Editor’s pickCOVID-19 changing consumer behaviour in Asia


Research by Symrise indicates that consumers are adapting their food buying habits to meet the changing rules and requirements in the wake of the COVID-19 pandemic. It also suggests that several new behaviours may continue with restrictions being lifted further. Symrise monitored Asian markets like China and South Korea, the first two counties existing the first acute COVID-19 wave, focusing on the ways consumers order, prepare and consume food during lockdown, and how their habits evolve afterwards.

Symrise consistently “decodes” market trends, collecting, connecting and analysing the various data points to build relevant and impactful insights. With Asia leading the COVID-19 curve, the taste specialists have examined and evaluated the most affected markets in China and South Korea. They have looked into how the current pandemic has influenced consumer behaviour and what this might have the potential to stay – either for a while or longer. Together with its food and beverage customers, Symrise is translating these “decoded insights” into market relevant solutions. The findings show a clear trend towards takeaway, online grocery shopping, home-cooking and a focus on transparency.

Take-way grows in popularity, with group orders also on the increase. After lockdown, 24% of Chinese consumers and 37% of South Korean consumers bought takeaway food “more often”, according to a Nielsen data. In China, according to GlobalData, since restrictions were lifted in March, although people have been returning to restaurants, 25% of the respondents said they did not visit restaurants during that week. Chinese food delivery app Meituan reported a 31% increase in orders for more than one person during restrictions, with a jump of 70% in orders for five or more people.

Trends present ongoing opportunities for food companies
Nielsen data suggested that this trend towards home delivery will continue after lockdown, with 37% of Chinese consumers and 42% of South Korean consumers indicating that they would order food deliveries “more frequently”. In response to this, forward-thinking restaurants are setting up or changing to food delivery systems as a revenue stream. This is, in turn, fuelling potential growth in new entrants to this sector of the market.

Next to an increase in online shopping, takeout dining and home food delivery, Symrise also monitored home food preparation and consumption habits. They share these with its customers in joint development projects to design and deliver products in line with emerging consumer needs and habits.

Symrise meat, onion, vanilla and taste balancing core taste competencies, for example, support its customers in accelerating launches to provide variety to consumers in their home cooking. Hereby sensory insights generated by Symrise creates “authentic and impactful” tastes in customer products. These can help to create a dining experience at home, while consumers regain confidence in cooking and explore new recipes. Data suggests that young consumers continue to share their food experiences online even under these changed circumstances. Symrise supports food and beverage customers aiming to provide great tasting and at the same time visually appealing, instagrammable food with its evocore encapsulation technology.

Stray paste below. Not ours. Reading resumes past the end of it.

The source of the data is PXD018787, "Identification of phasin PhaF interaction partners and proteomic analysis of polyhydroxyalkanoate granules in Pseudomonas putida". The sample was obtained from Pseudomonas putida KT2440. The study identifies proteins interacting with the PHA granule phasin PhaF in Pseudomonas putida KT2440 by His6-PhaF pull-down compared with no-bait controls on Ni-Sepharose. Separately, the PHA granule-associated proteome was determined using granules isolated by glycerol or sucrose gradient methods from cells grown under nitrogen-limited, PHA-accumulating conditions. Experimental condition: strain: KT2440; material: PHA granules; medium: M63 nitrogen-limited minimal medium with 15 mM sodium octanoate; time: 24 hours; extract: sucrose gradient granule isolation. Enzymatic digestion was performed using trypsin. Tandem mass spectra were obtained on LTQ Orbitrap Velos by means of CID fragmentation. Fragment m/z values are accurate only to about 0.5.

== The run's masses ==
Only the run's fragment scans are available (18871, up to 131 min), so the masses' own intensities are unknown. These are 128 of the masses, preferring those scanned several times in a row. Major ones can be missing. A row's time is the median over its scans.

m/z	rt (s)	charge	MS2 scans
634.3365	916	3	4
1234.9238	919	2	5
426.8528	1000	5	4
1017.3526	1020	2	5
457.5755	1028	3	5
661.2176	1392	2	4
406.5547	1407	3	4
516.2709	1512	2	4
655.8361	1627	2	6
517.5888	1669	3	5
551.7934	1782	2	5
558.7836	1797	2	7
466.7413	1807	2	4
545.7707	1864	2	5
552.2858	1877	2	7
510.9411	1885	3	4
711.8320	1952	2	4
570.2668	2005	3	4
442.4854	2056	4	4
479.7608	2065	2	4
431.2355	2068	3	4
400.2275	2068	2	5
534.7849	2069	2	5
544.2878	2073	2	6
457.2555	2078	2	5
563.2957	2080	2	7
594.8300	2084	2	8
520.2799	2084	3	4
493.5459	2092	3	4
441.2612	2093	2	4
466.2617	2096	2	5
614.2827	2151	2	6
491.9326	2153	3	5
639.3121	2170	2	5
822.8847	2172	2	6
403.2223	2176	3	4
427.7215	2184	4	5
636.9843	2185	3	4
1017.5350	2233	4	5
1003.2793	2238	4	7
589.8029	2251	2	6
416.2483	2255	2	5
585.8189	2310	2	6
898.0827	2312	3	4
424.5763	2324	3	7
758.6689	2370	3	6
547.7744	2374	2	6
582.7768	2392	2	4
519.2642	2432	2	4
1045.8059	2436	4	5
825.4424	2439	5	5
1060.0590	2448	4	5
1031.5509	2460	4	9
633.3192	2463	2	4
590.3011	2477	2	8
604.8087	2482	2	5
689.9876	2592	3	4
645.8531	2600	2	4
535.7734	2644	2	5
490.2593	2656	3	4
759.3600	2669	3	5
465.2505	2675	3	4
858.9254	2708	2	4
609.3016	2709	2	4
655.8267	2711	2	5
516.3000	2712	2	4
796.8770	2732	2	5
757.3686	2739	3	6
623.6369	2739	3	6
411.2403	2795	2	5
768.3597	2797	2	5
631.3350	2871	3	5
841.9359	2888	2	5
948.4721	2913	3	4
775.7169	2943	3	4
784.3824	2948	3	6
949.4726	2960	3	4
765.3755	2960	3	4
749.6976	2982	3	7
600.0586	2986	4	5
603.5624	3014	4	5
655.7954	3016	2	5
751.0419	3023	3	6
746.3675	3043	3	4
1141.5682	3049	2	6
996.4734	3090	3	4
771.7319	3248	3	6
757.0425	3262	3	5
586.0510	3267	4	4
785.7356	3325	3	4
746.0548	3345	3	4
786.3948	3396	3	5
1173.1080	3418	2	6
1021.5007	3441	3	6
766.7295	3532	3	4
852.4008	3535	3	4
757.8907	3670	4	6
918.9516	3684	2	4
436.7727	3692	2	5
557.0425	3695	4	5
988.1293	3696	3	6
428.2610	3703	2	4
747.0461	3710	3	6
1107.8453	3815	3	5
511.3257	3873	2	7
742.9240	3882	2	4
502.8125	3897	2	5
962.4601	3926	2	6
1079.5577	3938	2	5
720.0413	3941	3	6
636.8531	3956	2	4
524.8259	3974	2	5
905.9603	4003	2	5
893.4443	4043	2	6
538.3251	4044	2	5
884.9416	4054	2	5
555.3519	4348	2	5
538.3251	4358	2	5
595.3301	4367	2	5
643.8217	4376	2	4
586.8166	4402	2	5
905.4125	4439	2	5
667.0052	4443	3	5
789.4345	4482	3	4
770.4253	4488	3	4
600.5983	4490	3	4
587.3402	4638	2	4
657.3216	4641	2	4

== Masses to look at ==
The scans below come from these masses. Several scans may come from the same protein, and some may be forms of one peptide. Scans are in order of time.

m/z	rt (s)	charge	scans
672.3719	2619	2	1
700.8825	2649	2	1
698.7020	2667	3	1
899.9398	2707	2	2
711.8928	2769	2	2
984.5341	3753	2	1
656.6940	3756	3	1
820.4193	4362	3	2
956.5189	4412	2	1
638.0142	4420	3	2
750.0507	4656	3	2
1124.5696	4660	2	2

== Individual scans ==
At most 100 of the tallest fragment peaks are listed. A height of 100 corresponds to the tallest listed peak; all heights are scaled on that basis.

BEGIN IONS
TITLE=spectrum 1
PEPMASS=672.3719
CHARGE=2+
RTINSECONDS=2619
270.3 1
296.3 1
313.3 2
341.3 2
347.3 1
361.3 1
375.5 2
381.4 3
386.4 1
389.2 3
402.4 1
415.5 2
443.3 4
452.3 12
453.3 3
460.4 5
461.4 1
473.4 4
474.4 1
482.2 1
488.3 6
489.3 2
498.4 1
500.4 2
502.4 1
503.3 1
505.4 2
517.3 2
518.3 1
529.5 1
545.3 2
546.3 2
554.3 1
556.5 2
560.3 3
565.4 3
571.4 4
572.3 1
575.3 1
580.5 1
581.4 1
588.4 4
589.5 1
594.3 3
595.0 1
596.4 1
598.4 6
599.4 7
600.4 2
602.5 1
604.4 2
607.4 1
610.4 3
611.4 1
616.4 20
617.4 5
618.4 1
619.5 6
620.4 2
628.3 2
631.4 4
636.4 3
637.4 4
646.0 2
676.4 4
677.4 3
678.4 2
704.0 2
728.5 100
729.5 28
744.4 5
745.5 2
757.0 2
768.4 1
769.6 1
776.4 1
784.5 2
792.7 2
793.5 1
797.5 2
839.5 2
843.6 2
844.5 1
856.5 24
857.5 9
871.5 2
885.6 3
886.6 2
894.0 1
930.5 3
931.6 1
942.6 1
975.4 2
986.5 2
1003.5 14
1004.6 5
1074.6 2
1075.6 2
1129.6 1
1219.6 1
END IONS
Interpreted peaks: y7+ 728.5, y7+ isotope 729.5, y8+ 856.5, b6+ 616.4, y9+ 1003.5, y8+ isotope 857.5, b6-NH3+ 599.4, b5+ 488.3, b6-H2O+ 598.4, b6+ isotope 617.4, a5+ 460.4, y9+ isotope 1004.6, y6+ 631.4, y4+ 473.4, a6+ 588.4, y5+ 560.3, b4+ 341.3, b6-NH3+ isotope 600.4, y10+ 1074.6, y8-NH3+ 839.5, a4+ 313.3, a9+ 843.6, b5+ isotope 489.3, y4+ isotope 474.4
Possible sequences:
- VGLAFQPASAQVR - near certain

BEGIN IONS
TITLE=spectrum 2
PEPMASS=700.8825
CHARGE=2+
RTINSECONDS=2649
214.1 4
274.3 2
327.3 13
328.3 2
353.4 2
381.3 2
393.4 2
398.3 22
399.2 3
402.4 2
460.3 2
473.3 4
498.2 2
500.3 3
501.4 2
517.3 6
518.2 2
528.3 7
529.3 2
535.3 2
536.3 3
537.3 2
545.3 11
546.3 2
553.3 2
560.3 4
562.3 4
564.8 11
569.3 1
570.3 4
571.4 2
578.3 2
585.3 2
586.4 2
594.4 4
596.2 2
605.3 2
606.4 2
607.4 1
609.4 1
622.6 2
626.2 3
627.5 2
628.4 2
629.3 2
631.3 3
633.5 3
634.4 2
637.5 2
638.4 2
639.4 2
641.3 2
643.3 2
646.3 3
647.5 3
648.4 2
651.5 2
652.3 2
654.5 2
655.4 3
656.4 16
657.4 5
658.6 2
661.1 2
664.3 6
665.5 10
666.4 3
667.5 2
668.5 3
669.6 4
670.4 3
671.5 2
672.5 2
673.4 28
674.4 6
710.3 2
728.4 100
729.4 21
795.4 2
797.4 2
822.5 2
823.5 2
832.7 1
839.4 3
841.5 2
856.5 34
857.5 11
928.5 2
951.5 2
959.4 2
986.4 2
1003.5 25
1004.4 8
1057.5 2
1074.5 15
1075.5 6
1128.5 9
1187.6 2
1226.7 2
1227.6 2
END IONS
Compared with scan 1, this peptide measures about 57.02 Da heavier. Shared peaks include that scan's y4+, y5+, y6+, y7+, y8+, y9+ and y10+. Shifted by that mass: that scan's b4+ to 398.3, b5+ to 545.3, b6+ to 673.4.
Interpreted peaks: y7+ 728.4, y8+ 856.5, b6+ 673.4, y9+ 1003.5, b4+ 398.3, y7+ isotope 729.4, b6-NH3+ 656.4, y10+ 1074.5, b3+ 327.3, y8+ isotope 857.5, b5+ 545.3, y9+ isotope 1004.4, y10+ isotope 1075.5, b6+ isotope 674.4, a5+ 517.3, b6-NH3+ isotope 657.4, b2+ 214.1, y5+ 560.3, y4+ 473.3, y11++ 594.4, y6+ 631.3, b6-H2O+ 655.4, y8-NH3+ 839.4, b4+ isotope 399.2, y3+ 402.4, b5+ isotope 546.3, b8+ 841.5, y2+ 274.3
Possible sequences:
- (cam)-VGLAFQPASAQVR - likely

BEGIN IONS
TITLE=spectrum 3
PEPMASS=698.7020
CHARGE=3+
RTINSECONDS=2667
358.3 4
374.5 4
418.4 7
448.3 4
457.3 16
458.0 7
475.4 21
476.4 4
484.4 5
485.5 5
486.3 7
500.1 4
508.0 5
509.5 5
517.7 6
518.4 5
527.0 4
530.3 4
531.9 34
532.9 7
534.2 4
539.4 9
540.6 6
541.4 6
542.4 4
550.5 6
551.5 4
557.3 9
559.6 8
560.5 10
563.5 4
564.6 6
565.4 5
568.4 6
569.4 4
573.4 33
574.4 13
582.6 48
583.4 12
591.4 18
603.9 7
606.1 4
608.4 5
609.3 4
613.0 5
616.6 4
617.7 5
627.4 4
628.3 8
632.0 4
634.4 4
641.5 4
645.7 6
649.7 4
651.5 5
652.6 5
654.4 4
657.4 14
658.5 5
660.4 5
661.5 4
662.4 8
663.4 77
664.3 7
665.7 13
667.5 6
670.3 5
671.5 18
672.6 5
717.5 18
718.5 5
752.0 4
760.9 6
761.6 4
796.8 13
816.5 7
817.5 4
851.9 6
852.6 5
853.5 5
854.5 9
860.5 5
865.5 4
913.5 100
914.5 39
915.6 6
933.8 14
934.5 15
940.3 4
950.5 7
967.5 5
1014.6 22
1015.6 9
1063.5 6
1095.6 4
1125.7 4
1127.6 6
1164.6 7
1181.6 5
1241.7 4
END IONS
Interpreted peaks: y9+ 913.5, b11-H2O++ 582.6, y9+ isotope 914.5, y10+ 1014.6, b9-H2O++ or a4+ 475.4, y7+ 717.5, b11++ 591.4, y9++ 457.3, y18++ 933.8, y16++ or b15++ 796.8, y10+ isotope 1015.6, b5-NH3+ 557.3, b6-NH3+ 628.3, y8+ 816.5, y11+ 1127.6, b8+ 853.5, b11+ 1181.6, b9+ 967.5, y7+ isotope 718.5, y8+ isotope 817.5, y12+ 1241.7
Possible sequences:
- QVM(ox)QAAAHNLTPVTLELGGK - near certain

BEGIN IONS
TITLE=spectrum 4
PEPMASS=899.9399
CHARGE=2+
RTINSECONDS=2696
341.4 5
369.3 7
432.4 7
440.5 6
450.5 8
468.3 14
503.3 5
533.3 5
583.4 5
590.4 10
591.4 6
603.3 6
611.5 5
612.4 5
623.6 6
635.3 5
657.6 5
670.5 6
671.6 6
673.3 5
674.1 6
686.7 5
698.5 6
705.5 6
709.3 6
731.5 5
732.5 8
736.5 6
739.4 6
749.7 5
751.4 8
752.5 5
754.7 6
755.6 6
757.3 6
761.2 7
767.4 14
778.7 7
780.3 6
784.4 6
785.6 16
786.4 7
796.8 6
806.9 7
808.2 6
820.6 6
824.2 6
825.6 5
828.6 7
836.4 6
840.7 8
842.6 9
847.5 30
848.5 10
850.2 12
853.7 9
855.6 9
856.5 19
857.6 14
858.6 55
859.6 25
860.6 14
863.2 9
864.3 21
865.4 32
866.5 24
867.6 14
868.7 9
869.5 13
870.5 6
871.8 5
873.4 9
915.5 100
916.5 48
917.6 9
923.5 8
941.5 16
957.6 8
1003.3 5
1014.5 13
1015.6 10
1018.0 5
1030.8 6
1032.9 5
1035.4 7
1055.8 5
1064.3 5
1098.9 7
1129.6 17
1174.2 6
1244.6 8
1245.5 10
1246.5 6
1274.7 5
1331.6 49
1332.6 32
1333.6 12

Lionel Flutto, president, flavour, Asia-Pacific, Symrise, said, “Helping our partners in the food and beverage industry to understand what is happening in their markets is deeply rooted in our DNA. Decoding key impactful insights and co-designing flavour solutions with our customers in a structured approach aims at delivering market relevant products.”

New behaviours have been observed across different age demographics, with older generations in China also showing a likelihood to shift their regular shopping activities away from the traditional wet markets and local retailers. This was endorsed by figures from Meituan, which reported that more than two-thirds of its new users in the second half of February were over 40 years old.

Online shopping has seen a particular surge in popularity in South Korea with 41% increase. Figures also suggest this behaviour applies to general food shopping as well as takeaway meals in China, with 89% saying they will be “more willing” to buy daily necessities and fresh produce online post pandemic.

Online food buyers still look for healthy food and local businesses they can trust
Safety, convenience and necessity have been relevant to growth in online shopping during lockdown, while familiarity and transparency are still important factors in consumer decision-making. 84% of Chinese consumers say they perceive local products and businesses to be more trustworthy, with a deepening trust for locally-sourced and produced food across all markets, based on a GlobalData survey.

The relevance of good food to enhance immunity and maximise well-being is also an important factor in purchasing decisions going forward, with 80% of Chinese consumers indicating they would pay attention to healthy eating even after the pandemic is over, Nielsen stated.

Regine Lueghausen, vice-president, global marketing flavour, Symrise, concluded: “Thanks to our thorough consumer insights approach, we have collected comprehensive global and local market knowledge. By continually researching consumer behaviour, we can help our customers’ businesses create the products that consumers love, for instance, with our code of nature that addresses the trend towards naturalness among consumers around the globe.

“It will also be interesting to see how other regions evolve the movement the situation improves there as well. At Symrise, we are following the situation closely and are ready to share our decoded trends, insights and tailored product concepts with our customers soon after.”